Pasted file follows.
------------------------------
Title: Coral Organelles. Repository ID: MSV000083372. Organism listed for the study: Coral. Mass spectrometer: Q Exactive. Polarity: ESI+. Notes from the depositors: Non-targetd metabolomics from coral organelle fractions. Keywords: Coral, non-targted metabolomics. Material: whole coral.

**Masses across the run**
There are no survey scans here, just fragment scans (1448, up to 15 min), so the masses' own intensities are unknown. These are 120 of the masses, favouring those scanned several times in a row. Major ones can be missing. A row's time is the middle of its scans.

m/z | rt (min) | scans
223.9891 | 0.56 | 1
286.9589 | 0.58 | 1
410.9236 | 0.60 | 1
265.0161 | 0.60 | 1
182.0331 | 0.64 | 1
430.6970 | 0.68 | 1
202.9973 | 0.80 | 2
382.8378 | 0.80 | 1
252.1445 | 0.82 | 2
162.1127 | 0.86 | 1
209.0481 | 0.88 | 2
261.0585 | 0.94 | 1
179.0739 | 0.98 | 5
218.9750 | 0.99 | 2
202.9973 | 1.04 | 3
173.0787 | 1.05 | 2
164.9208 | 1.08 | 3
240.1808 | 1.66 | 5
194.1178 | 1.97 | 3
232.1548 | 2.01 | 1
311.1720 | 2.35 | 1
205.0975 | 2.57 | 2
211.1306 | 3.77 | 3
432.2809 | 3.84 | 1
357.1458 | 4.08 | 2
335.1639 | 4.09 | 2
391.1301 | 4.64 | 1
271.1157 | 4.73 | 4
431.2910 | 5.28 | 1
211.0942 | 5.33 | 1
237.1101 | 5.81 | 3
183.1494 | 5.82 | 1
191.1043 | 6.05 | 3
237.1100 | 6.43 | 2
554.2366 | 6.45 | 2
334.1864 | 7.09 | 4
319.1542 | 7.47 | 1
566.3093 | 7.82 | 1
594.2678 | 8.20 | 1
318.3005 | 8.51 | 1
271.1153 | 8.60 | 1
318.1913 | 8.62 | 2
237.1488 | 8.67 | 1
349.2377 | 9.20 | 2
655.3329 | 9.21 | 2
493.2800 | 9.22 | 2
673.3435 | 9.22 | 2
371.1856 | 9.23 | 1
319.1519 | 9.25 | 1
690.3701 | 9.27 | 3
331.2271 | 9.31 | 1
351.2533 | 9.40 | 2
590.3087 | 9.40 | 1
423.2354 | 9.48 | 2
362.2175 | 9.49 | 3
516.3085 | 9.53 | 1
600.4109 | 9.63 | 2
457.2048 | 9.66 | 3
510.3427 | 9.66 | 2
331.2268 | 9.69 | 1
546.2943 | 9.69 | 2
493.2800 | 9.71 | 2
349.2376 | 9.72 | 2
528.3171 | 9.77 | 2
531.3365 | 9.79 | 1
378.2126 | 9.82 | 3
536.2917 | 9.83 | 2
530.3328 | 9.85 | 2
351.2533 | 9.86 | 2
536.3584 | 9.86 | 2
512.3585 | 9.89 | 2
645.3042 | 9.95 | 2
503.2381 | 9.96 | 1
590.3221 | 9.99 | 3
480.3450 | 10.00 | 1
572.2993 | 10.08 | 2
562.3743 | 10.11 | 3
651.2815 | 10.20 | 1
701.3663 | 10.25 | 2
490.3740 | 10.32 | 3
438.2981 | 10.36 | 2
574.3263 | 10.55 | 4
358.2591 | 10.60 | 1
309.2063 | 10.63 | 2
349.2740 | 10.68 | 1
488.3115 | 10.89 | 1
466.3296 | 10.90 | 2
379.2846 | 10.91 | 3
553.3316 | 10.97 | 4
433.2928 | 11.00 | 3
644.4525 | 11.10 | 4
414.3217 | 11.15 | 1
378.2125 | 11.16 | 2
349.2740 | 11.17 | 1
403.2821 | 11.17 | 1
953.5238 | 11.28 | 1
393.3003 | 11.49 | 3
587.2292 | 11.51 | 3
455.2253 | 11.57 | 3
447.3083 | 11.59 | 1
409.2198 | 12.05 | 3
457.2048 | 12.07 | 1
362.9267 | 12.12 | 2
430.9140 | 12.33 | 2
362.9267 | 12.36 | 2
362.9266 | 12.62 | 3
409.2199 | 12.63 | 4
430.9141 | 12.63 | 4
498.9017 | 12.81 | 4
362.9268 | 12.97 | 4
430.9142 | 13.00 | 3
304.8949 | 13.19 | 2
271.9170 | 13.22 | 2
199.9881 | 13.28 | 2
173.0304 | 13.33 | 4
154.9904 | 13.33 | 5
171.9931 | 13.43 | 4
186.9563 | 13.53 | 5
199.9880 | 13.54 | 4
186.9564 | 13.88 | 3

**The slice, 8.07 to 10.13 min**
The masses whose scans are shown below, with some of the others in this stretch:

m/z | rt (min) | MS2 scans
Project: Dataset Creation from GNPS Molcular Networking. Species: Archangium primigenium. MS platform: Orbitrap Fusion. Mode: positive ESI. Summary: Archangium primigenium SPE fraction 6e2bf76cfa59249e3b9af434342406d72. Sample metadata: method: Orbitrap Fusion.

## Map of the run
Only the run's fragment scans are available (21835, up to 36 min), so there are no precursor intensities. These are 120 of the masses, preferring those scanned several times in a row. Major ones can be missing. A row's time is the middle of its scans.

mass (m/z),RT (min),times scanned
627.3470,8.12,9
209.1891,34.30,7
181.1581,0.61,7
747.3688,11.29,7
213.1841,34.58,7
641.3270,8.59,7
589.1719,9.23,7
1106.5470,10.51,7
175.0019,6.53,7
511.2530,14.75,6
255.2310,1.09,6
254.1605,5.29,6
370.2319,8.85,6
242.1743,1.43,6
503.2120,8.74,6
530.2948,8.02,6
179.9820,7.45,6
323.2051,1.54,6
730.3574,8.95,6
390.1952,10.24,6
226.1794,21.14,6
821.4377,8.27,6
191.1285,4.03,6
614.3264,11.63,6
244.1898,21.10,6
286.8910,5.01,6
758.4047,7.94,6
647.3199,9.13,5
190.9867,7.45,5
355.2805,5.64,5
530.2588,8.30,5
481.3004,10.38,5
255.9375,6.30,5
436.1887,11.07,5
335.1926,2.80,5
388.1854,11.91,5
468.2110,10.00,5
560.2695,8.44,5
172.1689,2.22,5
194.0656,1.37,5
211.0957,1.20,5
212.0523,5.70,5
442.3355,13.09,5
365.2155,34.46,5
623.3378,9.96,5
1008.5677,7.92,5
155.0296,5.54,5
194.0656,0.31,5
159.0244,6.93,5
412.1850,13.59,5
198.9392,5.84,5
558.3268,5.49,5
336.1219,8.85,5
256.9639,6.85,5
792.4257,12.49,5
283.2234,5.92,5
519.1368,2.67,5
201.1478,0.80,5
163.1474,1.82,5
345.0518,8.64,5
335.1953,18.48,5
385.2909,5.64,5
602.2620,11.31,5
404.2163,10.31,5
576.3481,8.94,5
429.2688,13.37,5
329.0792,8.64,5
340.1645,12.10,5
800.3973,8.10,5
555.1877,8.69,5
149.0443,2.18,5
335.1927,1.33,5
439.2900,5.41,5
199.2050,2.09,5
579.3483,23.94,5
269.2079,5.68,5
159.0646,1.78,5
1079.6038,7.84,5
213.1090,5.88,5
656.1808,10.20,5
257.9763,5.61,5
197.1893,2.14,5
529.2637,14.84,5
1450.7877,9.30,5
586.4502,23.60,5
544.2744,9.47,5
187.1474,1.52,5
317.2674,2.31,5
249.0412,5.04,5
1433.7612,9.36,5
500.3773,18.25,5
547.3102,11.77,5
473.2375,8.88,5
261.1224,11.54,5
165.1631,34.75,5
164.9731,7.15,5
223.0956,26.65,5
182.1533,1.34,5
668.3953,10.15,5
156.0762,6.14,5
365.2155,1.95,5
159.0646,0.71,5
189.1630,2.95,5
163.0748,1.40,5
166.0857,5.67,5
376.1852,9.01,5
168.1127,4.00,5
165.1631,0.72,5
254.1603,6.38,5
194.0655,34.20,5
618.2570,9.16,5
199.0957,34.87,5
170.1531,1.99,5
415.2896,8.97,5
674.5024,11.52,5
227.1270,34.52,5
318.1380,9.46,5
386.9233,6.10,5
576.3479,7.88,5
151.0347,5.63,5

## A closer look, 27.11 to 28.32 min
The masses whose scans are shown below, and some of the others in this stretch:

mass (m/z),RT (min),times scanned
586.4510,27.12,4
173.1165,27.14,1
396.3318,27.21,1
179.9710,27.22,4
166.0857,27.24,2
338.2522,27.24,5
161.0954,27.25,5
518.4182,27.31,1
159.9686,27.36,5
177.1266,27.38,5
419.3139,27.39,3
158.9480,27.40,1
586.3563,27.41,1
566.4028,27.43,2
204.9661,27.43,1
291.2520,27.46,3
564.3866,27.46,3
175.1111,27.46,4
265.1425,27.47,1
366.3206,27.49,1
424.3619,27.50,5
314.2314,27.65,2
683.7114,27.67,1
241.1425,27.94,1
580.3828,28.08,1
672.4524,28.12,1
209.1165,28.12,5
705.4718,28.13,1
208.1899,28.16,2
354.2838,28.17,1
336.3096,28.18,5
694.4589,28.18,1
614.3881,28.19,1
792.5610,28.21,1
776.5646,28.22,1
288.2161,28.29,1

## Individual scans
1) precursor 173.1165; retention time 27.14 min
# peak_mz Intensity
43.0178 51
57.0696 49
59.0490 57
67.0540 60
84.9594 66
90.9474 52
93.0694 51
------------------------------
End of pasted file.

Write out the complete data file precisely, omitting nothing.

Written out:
Title: Coral Organelles. Repository ID: MSV000083372. Organism listed for the study: Coral. Mass spectrometer: Q Exactive. Polarity: ESI+. Notes from the depositors: Non-targetd metabolomics from coral organelle fractions. Keywords: Coral, non-targted metabolomics. Material: whole coral.

**Masses across the run**
There are no survey scans here, just fragment scans (1448, up to 15 min), so the masses' own intensities are unknown. These are 120 of the masses, favouring those scanned several times in a row. Major ones can be missing. A row's time is the middle of its scans.

m/z | rt (min) | scans
223.9891 | 0.56 | 1
286.9589 | 0.58 | 1
410.9236 | 0.60 | 1
265.0161 | 0.60 | 1
182.0331 | 0.64 | 1
430.6970 | 0.68 | 1
202.9973 | 0.80 | 2
382.8378 | 0.80 | 1
252.1445 | 0.82 | 2
162.1127 | 0.86 | 1
209.0481 | 0.88 | 2
261.0585 | 0.94 | 1
179.0739 | 0.98 | 5
218.9750 | 0.99 | 2
202.9973 | 1.04 | 3
173.0787 | 1.05 | 2
164.9208 | 1.08 | 3
240.1808 | 1.66 | 5
194.1178 | 1.97 | 3
232.1548 | 2.01 | 1
311.1720 | 2.35 | 1
205.0975 | 2.57 | 2
211.1306 | 3.77 | 3
432.2809 | 3.84 | 1
357.1458 | 4.08 | 2
335.1639 | 4.09 | 2
391.1301 | 4.64 | 1
271.1157 | 4.73 | 4
431.2910 | 5.28 | 1
211.0942 | 5.33 | 1
237.1101 | 5.81 | 3
183.1494 | 5.82 | 1
191.1043 | 6.05 | 3
237.1100 | 6.43 | 2
554.2366 | 6.45 | 2
334.1864 | 7.09 | 4
319.1542 | 7.47 | 1
566.3093 | 7.82 | 1
594.2678 | 8.20 | 1
318.3005 | 8.51 | 1
271.1153 | 8.60 | 1
318.1913 | 8.62 | 2
237.1488 | 8.67 | 1
349.2377 | 9.20 | 2
655.3329 | 9.21 | 2
493.2800 | 9.22 | 2
673.3435 | 9.22 | 2
371.1856 | 9.23 | 1
319.1519 | 9.25 | 1
690.3701 | 9.27 | 3
331.2271 | 9.31 | 1
351.2533 | 9.40 | 2
590.3087 | 9.40 | 1
423.2354 | 9.48 | 2
362.2175 | 9.49 | 3
516.3085 | 9.53 | 1
600.4109 | 9.63 | 2
457.2048 | 9.66 | 3
510.3427 | 9.66 | 2
331.2268 | 9.69 | 1
546.2943 | 9.69 | 2
493.2800 | 9.71 | 2
349.2376 | 9.72 | 2
528.3171 | 9.77 | 2
531.3365 | 9.79 | 1
378.2126 | 9.82 | 3
536.2917 | 9.83 | 2
530.3328 | 9.85 | 2
351.2533 | 9.86 | 2
536.3584 | 9.86 | 2
512.3585 | 9.89 | 2
645.3042 | 9.95 | 2
503.2381 | 9.96 | 1
590.3221 | 9.99 | 3
480.3450 | 10.00 | 1
572.2993 | 10.08 | 2
562.3743 | 10.11 | 3
651.2815 | 10.20 | 1
701.3663 | 10.25 | 2
490.3740 | 10.32 | 3
438.2981 | 10.36 | 2
574.3263 | 10.55 | 4
358.2591 | 10.60 | 1
309.2063 | 10.63 | 2
349.2740 | 10.68 | 1
488.3115 | 10.89 | 1
466.3296 | 10.90 | 2
379.2846 | 10.91 | 3
553.3316 | 10.97 | 4
433.2928 | 11.00 | 3
644.4525 | 11.10 | 4
414.3217 | 11.15 | 1
378.2125 | 11.16 | 2
349.2740 | 11.17 | 1
403.2821 | 11.17 | 1
953.5238 | 11.28 | 1
393.3003 | 11.49 | 3
587.2292 | 11.51 | 3
455.2253 | 11.57 | 3
447.3083 | 11.59 | 1
409.2198 | 12.05 | 3
457.2048 | 12.07 | 1
362.9267 | 12.12 | 2
430.9140 | 12.33 | 2
362.9267 | 12.36 | 2
362.9266 | 12.62 | 3
409.2199 | 12.63 | 4
430.9141 | 12.63 | 4
498.9017 | 12.81 | 4
362.9268 | 12.97 | 4
430.9142 | 13.00 | 3
304.8949 | 13.19 | 2
271.9170 | 13.22 | 2
199.9881 | 13.28 | 2
173.0304 | 13.33 | 4
154.9904 | 13.33 | 5
171.9931 | 13.43 | 4
186.9563 | 13.53 | 5
199.9880 | 13.54 | 4
186.9564 | 13.88 | 3

**The slice, 8.07 to 10.13 min**
The masses whose scans are shown below, with some of the others in this stretch:

m/z | rt (min) | MS2 scans
Project: Dataset Creation from GNPS Molcular Networking. Species: Archangium primigenium. MS platform: Orbitrap Fusion. Mode: positive ESI. Summary: Archangium primigenium SPE fraction 6e2bf76cfa59249e3b9af434342406d72. Sample metadata: method: Orbitrap Fusion.

## Map of the run
Only the run's fragment scans are available (21835, up to 36 min), so there are no precursor intensities. These are 120 of the masses, preferring those scanned several times in a row. Major ones can be missing. A row's time is the middle of its scans.

mass (m/z),RT (min),times scanned
627.3470,8.12,9
209.1891,34.30,7
181.1581,0.61,7
747.3688,11.29,7
213.1841,34.58,7
641.3270,8.59,7
589.1719,9.23,7
1106.5470,10.51,7
175.0019,6.53,7
511.2530,14.75,6
255.2310,1.09,6
254.1605,5.29,6
370.2319,8.85,6
242.1743,1.43,6
503.2120,8.74,6
530.2948,8.02,6
179.9820,7.45,6
323.2051,1.54,6
730.3574,8.95,6
390.1952,10.24,6
226.1794,21.14,6
821.4377,8.27,6
191.1285,4.03,6
614.3264,11.63,6
244.1898,21.10,6
286.8910,5.01,6
758.4047,7.94,6
647.3199,9.13,5
190.9867,7.45,5
355.2805,5.64,5
530.2588,8.30,5
481.3004,10.38,5
255.9375,6.30,5
436.1887,11.07,5
335.1926,2.80,5
388.1854,11.91,5
468.2110,10.00,5
560.2695,8.44,5
172.1689,2.22,5
194.0656,1.37,5
211.0957,1.20,5
212.0523,5.70,5
442.3355,13.09,5
365.2155,34.46,5
623.3378,9.96,5
1008.5677,7.92,5
155.0296,5.54,5
194.0656,0.31,5
159.0244,6.93,5
412.1850,13.59,5
198.9392,5.84,5
558.3268,5.49,5
336.1219,8.85,5
256.9639,6.85,5
792.4257,12.49,5
283.2234,5.92,5
519.1368,2.67,5
201.1478,0.80,5
163.1474,1.82,5
345.0518,8.64,5
335.1953,18.48,5
385.2909,5.64,5
602.2620,11.31,5
404.2163,10.31,5
576.3481,8.94,5
429.2688,13.37,5
329.0792,8.64,5
340.1645,12.10,5
800.3973,8.10,5
555.1877,8.69,5
149.0443,2.18,5
335.1927,1.33,5
439.2900,5.41,5
199.2050,2.09,5
579.3483,23.94,5
269.2079,5.68,5
159.0646,1.78,5
1079.6038,7.84,5
213.1090,5.88,5
656.1808,10.20,5
257.9763,5.61,5
197.1893,2.14,5
529.2637,14.84,5
1450.7877,9.30,5
586.4502,23.60,5
544.2744,9.47,5
187.1474,1.52,5
317.2674,2.31,5
249.0412,5.04,5
1433.7612,9.36,5
500.3773,18.25,5
547.3102,11.77,5
473.2375,8.88,5
261.1224,11.54,5
165.1631,34.75,5
164.9731,7.15,5
223.0956,26.65,5
182.1533,1.34,5
668.3953,10.15,5
156.0762,6.14,5
365.2155,1.95,5
159.0646,0.71,5
189.1630,2.95,5
163.0748,1.40,5
166.0857,5.67,5
376.1852,9.01,5
168.1127,4.00,5
165.1631,0.72,5
254.1603,6.38,5
194.0655,34.20,5
618.2570,9.16,5
199.0957,34.87,5
170.1531,1.99,5
415.2896,8.97,5
674.5024,11.52,5
227.1270,34.52,5
318.1380,9.46,5
386.9233,6.10,5
576.3479,7.88,5
151.0347,5.63,5

## A closer look, 27.11 to 28.32 min
The masses whose scans are shown below, and some of the others in this stretch:

mass (m/z),RT (min),times scanned
586.4510,27.12,4
173.1165,27.14,1
396.3318,27.21,1
179.9710,27.22,4
166.0857,27.24,2
338.2522,27.24,5
161.0954,27.25,5
518.4182,27.31,1
159.9686,27.36,5
177.1266,27.38,5
419.3139,27.39,3
158.9480,27.40,1
586.3563,27.41,1
566.4028,27.43,2
204.9661,27.43,1
291.2520,27.46,3
564.3866,27.46,3
175.1111,27.46,4
265.1425,27.47,1
366.3206,27.49,1
424.3619,27.50,5
314.2314,27.65,2
683.7114,27.67,1
241.1425,27.94,1
580.3828,28.08,1
672.4524,28.12,1
209.1165,28.12,5
705.4718,28.13,1
208.1899,28.16,2
354.2838,28.17,1
336.3096,28.18,5
694.4589,28.18,1
614.3881,28.19,1
792.5610,28.21,1
776.5646,28.22,1
288.2161,28.29,1

## Individual scans
1) precursor 173.1165; retention time 27.14 min
# peak_mz Intensity
43.0178 51
57.0696 49
59.0490 57
67.0540 60
84.9594 66
90.9474 52
93.0694 51